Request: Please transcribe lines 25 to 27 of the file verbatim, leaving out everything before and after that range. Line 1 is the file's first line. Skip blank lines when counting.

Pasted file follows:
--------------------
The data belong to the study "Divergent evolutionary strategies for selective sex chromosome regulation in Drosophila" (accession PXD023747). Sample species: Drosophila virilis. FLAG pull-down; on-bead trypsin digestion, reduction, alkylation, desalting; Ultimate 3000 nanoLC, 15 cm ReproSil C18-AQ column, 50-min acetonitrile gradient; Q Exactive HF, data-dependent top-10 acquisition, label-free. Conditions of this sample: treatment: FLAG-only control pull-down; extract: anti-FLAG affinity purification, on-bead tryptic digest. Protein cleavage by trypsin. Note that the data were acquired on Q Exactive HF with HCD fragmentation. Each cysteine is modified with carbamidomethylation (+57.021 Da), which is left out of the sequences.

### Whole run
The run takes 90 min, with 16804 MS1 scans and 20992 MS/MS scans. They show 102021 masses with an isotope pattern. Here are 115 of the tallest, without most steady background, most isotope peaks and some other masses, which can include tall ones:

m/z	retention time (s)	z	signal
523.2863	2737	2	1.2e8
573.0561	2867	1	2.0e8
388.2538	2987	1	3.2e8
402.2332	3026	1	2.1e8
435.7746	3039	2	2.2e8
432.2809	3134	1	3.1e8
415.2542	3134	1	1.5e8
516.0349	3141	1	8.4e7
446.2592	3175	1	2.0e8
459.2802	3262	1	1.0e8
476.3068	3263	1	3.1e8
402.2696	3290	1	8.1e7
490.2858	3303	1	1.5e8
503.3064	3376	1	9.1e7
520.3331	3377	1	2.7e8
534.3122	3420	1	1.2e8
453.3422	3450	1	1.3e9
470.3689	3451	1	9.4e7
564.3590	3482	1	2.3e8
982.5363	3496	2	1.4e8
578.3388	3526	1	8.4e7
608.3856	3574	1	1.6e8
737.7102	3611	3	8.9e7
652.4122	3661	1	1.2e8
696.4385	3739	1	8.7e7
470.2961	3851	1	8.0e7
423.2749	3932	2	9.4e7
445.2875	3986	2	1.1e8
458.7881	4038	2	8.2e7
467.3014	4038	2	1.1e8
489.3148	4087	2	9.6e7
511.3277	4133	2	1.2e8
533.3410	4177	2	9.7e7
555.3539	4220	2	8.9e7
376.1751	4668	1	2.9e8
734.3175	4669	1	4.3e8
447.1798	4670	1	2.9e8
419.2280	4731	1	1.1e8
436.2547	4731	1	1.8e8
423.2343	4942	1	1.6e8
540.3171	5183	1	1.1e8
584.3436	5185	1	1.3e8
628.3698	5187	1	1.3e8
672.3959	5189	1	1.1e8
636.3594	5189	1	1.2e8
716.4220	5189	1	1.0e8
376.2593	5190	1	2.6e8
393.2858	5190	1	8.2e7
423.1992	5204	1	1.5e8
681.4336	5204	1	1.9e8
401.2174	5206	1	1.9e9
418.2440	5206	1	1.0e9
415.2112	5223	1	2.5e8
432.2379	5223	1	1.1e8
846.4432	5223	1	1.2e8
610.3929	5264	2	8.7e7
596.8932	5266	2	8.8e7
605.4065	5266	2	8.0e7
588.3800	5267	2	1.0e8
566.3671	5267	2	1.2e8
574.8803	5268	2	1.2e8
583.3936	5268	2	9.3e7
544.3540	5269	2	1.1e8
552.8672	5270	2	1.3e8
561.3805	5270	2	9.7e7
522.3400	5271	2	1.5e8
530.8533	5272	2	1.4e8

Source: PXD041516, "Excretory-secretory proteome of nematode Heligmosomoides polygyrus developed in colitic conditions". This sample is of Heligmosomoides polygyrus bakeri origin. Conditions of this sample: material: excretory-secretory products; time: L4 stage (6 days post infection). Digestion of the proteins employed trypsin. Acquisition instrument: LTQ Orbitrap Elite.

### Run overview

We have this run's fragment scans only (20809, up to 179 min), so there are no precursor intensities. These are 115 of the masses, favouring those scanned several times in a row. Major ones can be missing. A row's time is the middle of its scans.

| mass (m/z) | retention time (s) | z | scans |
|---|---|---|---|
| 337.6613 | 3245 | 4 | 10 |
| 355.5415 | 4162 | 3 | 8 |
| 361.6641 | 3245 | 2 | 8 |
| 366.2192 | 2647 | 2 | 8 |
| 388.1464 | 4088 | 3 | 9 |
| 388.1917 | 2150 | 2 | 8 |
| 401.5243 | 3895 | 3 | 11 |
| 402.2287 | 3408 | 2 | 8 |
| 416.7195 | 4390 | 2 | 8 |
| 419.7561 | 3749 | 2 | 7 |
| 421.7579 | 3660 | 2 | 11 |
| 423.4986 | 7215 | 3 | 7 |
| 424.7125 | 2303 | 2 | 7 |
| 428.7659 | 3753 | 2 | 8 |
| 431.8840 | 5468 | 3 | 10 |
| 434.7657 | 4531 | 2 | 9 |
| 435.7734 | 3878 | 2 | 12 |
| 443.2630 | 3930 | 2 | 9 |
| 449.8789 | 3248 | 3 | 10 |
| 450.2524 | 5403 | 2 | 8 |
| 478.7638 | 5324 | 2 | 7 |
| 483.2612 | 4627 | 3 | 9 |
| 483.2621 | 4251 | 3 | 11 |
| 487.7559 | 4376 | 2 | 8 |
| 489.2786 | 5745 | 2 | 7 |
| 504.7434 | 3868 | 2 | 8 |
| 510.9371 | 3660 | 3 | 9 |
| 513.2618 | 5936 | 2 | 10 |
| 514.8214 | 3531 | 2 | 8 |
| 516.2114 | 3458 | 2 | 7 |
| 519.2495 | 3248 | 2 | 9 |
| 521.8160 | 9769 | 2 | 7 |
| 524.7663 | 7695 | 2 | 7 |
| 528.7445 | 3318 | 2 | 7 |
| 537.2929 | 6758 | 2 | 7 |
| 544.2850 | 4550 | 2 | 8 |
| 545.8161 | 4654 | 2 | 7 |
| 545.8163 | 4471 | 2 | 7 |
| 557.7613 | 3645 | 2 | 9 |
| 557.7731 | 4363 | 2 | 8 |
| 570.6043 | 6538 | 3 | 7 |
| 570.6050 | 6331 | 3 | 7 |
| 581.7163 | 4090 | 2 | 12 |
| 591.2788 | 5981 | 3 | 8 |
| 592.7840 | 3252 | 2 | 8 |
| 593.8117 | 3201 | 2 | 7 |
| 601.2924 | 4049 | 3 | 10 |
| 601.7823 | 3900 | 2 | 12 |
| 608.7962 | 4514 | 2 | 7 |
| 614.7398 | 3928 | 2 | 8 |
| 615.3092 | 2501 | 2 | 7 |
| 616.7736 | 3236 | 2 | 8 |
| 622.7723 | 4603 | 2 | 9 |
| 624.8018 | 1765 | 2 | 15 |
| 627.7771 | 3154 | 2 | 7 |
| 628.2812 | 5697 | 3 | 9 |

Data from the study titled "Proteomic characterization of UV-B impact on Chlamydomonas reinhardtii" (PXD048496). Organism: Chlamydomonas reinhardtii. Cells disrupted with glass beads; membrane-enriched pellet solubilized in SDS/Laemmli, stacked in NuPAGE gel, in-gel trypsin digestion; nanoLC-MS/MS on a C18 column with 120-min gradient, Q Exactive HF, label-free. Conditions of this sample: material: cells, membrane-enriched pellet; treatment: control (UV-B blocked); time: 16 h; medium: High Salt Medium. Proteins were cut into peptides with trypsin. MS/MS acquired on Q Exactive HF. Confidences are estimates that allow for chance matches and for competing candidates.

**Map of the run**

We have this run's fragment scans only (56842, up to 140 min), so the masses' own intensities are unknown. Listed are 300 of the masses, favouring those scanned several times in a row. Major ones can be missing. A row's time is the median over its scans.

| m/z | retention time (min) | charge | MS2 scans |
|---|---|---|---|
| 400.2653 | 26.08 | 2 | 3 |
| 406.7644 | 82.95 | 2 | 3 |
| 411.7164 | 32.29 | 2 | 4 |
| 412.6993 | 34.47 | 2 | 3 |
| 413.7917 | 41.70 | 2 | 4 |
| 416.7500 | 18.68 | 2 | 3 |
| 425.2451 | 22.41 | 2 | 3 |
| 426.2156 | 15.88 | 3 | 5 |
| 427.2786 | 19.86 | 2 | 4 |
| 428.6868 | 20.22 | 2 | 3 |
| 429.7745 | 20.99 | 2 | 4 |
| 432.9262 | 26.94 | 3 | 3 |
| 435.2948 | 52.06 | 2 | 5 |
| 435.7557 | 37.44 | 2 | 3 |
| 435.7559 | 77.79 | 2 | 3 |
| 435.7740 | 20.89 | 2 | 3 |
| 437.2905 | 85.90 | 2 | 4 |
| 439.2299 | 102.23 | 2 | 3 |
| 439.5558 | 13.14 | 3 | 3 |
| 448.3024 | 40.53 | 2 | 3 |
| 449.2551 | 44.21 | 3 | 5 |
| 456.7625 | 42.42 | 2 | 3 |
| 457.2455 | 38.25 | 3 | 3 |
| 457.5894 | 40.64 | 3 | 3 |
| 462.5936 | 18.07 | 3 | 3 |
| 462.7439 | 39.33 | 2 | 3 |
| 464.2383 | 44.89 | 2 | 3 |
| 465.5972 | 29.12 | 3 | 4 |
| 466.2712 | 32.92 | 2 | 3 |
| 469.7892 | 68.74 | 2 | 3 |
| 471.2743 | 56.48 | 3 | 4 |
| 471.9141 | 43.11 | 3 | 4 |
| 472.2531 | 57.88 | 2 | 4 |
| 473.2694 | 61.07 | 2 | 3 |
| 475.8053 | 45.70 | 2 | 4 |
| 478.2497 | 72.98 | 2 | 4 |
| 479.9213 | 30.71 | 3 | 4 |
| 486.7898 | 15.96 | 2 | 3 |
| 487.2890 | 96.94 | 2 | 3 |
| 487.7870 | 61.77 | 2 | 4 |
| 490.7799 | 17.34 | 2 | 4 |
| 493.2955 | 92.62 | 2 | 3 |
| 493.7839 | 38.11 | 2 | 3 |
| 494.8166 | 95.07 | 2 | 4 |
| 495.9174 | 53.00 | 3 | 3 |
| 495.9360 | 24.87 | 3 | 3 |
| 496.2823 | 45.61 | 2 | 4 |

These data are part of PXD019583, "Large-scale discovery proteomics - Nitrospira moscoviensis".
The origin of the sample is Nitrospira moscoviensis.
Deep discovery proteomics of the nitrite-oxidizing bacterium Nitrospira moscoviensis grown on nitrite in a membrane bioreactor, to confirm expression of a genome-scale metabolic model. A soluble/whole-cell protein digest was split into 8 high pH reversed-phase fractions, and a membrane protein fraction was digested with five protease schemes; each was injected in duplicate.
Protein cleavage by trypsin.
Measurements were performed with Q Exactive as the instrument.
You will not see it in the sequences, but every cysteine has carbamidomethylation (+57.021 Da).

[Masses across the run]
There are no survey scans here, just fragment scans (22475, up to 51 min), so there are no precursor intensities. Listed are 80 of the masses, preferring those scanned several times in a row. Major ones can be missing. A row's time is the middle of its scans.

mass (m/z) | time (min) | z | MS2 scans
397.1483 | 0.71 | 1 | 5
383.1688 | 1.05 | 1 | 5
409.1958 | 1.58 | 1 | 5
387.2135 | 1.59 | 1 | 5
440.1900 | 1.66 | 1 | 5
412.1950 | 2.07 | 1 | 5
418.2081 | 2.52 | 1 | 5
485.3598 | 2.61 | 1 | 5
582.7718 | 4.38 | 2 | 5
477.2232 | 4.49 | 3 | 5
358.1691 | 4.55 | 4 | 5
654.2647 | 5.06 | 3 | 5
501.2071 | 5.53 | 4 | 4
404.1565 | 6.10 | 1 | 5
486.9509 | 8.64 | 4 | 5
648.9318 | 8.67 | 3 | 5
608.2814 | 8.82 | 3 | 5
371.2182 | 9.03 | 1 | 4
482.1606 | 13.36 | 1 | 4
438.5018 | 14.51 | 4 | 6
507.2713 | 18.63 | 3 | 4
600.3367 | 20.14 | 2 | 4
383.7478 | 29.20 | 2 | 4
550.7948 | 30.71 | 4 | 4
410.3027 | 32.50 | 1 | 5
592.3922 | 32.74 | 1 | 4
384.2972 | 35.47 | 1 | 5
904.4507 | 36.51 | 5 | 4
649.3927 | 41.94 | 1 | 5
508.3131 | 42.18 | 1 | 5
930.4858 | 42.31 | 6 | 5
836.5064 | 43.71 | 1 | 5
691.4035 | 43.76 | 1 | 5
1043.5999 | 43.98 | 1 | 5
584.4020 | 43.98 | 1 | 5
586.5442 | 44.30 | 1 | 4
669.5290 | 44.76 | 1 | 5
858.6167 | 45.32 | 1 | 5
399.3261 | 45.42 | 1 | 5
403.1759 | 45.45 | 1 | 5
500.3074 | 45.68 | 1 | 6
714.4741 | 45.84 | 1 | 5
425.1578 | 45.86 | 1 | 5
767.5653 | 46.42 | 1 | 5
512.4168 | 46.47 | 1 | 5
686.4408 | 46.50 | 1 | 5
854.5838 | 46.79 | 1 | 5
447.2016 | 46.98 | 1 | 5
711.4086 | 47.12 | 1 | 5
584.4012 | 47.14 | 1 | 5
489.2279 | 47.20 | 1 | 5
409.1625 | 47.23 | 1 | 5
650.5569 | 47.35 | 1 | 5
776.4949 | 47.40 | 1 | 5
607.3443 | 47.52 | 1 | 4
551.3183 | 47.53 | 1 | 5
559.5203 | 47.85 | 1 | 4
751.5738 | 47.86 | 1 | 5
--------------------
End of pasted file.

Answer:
578.3388	3526	1	8.4e7
608.3856	3574	1	1.6e8
737.7102	3611	3	8.9e7